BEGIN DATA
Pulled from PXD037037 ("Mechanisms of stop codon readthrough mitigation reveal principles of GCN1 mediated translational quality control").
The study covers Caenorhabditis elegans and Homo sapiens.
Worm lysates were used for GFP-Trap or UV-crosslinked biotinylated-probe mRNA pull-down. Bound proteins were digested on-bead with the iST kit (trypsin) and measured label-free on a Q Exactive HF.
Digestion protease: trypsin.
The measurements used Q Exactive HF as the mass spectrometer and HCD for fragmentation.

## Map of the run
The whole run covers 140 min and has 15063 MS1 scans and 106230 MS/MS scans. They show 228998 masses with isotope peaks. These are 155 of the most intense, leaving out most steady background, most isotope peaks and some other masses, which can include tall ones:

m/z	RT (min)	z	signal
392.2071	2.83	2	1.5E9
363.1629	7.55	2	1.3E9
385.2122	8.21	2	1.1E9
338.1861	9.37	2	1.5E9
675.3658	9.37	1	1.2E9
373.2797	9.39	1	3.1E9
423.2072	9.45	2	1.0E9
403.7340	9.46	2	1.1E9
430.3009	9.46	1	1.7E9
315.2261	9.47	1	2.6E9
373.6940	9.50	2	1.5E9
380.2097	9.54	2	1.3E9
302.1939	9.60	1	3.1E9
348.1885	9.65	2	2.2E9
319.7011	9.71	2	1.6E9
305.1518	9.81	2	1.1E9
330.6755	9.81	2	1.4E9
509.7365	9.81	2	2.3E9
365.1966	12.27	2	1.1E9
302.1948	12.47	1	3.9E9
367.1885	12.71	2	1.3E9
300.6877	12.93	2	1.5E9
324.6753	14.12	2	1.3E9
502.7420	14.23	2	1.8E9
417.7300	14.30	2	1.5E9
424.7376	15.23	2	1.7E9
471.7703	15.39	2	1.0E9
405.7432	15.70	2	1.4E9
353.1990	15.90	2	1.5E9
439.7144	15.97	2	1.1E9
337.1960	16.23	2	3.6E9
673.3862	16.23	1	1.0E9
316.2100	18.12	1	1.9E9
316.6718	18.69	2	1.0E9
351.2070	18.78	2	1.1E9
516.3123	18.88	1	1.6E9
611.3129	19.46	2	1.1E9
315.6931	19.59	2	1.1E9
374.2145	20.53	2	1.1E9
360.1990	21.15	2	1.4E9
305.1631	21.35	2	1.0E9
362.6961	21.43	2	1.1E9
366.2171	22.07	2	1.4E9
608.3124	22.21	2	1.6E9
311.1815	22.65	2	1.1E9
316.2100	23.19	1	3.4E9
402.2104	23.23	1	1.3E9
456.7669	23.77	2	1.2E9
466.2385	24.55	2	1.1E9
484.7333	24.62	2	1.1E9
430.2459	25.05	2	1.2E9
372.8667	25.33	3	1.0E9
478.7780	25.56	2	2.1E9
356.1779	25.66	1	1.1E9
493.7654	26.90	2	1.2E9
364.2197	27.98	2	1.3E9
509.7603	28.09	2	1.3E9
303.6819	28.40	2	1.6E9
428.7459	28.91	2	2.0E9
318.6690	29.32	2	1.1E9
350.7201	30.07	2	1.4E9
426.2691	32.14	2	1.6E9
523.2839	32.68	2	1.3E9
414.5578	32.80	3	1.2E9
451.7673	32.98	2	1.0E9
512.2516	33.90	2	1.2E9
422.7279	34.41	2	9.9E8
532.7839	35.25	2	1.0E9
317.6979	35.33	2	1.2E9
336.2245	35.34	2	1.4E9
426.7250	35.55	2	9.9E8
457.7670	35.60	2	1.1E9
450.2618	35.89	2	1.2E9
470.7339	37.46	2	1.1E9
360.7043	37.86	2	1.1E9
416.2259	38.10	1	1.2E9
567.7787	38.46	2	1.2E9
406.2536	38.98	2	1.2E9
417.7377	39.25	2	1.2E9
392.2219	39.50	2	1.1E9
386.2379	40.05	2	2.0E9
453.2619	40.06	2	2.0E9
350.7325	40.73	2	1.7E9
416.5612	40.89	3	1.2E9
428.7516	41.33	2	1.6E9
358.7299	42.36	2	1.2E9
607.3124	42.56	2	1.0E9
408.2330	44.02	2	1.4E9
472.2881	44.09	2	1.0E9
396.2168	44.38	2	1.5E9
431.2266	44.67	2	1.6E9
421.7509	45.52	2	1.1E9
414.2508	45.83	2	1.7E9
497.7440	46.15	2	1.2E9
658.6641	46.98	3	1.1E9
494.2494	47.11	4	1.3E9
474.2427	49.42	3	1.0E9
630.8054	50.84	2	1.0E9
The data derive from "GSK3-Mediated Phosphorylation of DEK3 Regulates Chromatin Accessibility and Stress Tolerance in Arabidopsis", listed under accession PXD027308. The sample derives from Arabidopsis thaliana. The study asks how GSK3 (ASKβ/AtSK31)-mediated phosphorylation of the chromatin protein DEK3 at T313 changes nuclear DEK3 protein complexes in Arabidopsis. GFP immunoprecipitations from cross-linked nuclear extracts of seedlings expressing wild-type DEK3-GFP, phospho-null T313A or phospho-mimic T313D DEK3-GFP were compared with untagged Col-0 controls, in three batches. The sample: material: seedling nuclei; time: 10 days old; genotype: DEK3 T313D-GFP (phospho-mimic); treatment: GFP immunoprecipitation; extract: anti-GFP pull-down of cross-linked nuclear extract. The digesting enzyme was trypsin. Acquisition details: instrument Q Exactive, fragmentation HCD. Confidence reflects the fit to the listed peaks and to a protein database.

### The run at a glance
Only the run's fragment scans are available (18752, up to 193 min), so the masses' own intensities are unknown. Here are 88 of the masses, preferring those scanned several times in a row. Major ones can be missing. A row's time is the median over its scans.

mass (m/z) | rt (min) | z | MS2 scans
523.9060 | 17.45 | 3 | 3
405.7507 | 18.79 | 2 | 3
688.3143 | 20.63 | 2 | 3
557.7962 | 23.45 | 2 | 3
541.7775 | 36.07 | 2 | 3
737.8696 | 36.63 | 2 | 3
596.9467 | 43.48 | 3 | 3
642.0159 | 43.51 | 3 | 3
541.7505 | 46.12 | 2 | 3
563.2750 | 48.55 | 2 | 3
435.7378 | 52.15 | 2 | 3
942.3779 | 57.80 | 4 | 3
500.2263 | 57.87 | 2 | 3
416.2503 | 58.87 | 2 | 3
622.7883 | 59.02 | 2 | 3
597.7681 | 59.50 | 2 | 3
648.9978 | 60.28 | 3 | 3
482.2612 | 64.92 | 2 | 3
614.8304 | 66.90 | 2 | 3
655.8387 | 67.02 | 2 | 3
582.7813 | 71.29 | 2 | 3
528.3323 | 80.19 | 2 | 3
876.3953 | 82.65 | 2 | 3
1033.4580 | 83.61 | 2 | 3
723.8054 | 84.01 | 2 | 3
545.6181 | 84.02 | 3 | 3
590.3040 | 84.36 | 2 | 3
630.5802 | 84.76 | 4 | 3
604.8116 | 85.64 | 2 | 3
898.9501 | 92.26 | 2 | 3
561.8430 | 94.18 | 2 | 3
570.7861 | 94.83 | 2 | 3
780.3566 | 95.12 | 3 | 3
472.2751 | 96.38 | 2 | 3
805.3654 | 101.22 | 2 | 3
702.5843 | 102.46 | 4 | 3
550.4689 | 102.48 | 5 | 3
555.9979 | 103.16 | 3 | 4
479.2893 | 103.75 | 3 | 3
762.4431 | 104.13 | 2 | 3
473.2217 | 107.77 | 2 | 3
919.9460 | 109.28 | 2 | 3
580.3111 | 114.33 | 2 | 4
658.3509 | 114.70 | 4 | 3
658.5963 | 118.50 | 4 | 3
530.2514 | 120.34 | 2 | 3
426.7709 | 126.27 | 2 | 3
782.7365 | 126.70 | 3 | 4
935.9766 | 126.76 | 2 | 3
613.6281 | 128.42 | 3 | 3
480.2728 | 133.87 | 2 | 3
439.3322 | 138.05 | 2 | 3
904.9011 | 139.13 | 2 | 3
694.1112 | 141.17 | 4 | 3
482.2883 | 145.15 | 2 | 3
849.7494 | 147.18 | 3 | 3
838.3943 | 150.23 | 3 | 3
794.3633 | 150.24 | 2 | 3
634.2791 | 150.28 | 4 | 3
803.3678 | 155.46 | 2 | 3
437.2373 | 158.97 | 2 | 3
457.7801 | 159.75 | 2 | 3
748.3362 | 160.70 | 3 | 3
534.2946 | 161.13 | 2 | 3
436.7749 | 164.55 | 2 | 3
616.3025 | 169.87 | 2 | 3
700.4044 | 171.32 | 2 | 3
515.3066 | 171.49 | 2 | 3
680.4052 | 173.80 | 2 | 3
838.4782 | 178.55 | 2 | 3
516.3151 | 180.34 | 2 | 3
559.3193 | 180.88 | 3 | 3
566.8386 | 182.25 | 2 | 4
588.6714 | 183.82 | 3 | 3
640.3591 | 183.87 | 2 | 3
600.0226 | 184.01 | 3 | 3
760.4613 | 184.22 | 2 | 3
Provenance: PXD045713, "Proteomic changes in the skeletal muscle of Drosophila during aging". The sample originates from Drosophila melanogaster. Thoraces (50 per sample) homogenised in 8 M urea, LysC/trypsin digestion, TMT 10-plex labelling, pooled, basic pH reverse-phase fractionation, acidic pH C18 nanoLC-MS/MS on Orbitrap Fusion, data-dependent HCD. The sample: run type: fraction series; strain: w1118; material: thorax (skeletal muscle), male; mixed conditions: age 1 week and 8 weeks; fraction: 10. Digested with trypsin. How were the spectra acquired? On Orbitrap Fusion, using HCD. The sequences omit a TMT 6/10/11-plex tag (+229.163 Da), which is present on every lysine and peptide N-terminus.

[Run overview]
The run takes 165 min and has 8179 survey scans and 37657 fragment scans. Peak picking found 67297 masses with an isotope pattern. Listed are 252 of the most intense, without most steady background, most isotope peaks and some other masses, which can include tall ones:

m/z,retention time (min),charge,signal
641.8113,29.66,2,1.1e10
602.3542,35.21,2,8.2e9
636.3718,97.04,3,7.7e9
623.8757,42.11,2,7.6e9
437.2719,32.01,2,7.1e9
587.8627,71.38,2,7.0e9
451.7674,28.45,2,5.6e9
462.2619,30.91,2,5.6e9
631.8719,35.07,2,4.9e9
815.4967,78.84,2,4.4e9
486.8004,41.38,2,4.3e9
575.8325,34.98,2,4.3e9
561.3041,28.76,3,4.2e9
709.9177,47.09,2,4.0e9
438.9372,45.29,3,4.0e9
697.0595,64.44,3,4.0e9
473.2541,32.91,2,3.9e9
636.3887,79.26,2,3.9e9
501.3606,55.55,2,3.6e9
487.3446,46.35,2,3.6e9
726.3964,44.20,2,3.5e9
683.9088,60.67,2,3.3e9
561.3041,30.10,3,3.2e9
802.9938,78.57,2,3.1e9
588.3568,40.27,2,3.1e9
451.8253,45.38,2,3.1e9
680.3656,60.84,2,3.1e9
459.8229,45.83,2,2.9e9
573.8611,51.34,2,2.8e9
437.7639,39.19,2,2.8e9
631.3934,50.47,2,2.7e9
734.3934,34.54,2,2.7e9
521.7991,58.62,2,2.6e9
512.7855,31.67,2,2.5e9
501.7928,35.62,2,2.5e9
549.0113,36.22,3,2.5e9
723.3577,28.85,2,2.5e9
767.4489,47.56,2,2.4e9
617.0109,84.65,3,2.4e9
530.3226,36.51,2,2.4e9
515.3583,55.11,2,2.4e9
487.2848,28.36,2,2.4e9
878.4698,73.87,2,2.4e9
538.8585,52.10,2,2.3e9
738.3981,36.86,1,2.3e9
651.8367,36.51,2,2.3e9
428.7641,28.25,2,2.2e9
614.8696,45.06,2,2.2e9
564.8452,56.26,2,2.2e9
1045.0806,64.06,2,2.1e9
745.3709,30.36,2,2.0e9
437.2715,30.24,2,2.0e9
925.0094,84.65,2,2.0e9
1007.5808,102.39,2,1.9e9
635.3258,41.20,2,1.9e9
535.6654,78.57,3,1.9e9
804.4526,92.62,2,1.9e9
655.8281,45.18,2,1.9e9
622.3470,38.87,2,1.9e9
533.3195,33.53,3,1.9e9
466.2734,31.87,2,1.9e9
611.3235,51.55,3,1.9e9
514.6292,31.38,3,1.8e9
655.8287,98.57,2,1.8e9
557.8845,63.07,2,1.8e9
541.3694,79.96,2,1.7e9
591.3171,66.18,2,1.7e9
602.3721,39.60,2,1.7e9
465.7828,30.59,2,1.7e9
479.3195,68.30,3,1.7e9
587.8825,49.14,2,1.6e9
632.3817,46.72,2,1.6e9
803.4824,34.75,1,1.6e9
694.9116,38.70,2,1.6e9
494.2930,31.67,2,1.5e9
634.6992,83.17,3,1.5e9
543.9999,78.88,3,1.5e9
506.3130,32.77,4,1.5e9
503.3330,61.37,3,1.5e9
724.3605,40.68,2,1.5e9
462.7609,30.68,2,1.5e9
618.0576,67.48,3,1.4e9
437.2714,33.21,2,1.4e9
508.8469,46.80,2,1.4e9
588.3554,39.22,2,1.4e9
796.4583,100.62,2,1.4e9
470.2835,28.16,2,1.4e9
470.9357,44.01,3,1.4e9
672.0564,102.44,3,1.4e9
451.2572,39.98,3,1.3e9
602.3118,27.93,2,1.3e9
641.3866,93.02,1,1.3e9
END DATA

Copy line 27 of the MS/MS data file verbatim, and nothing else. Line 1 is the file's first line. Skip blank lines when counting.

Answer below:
365.1966	12.27	2	1.1E9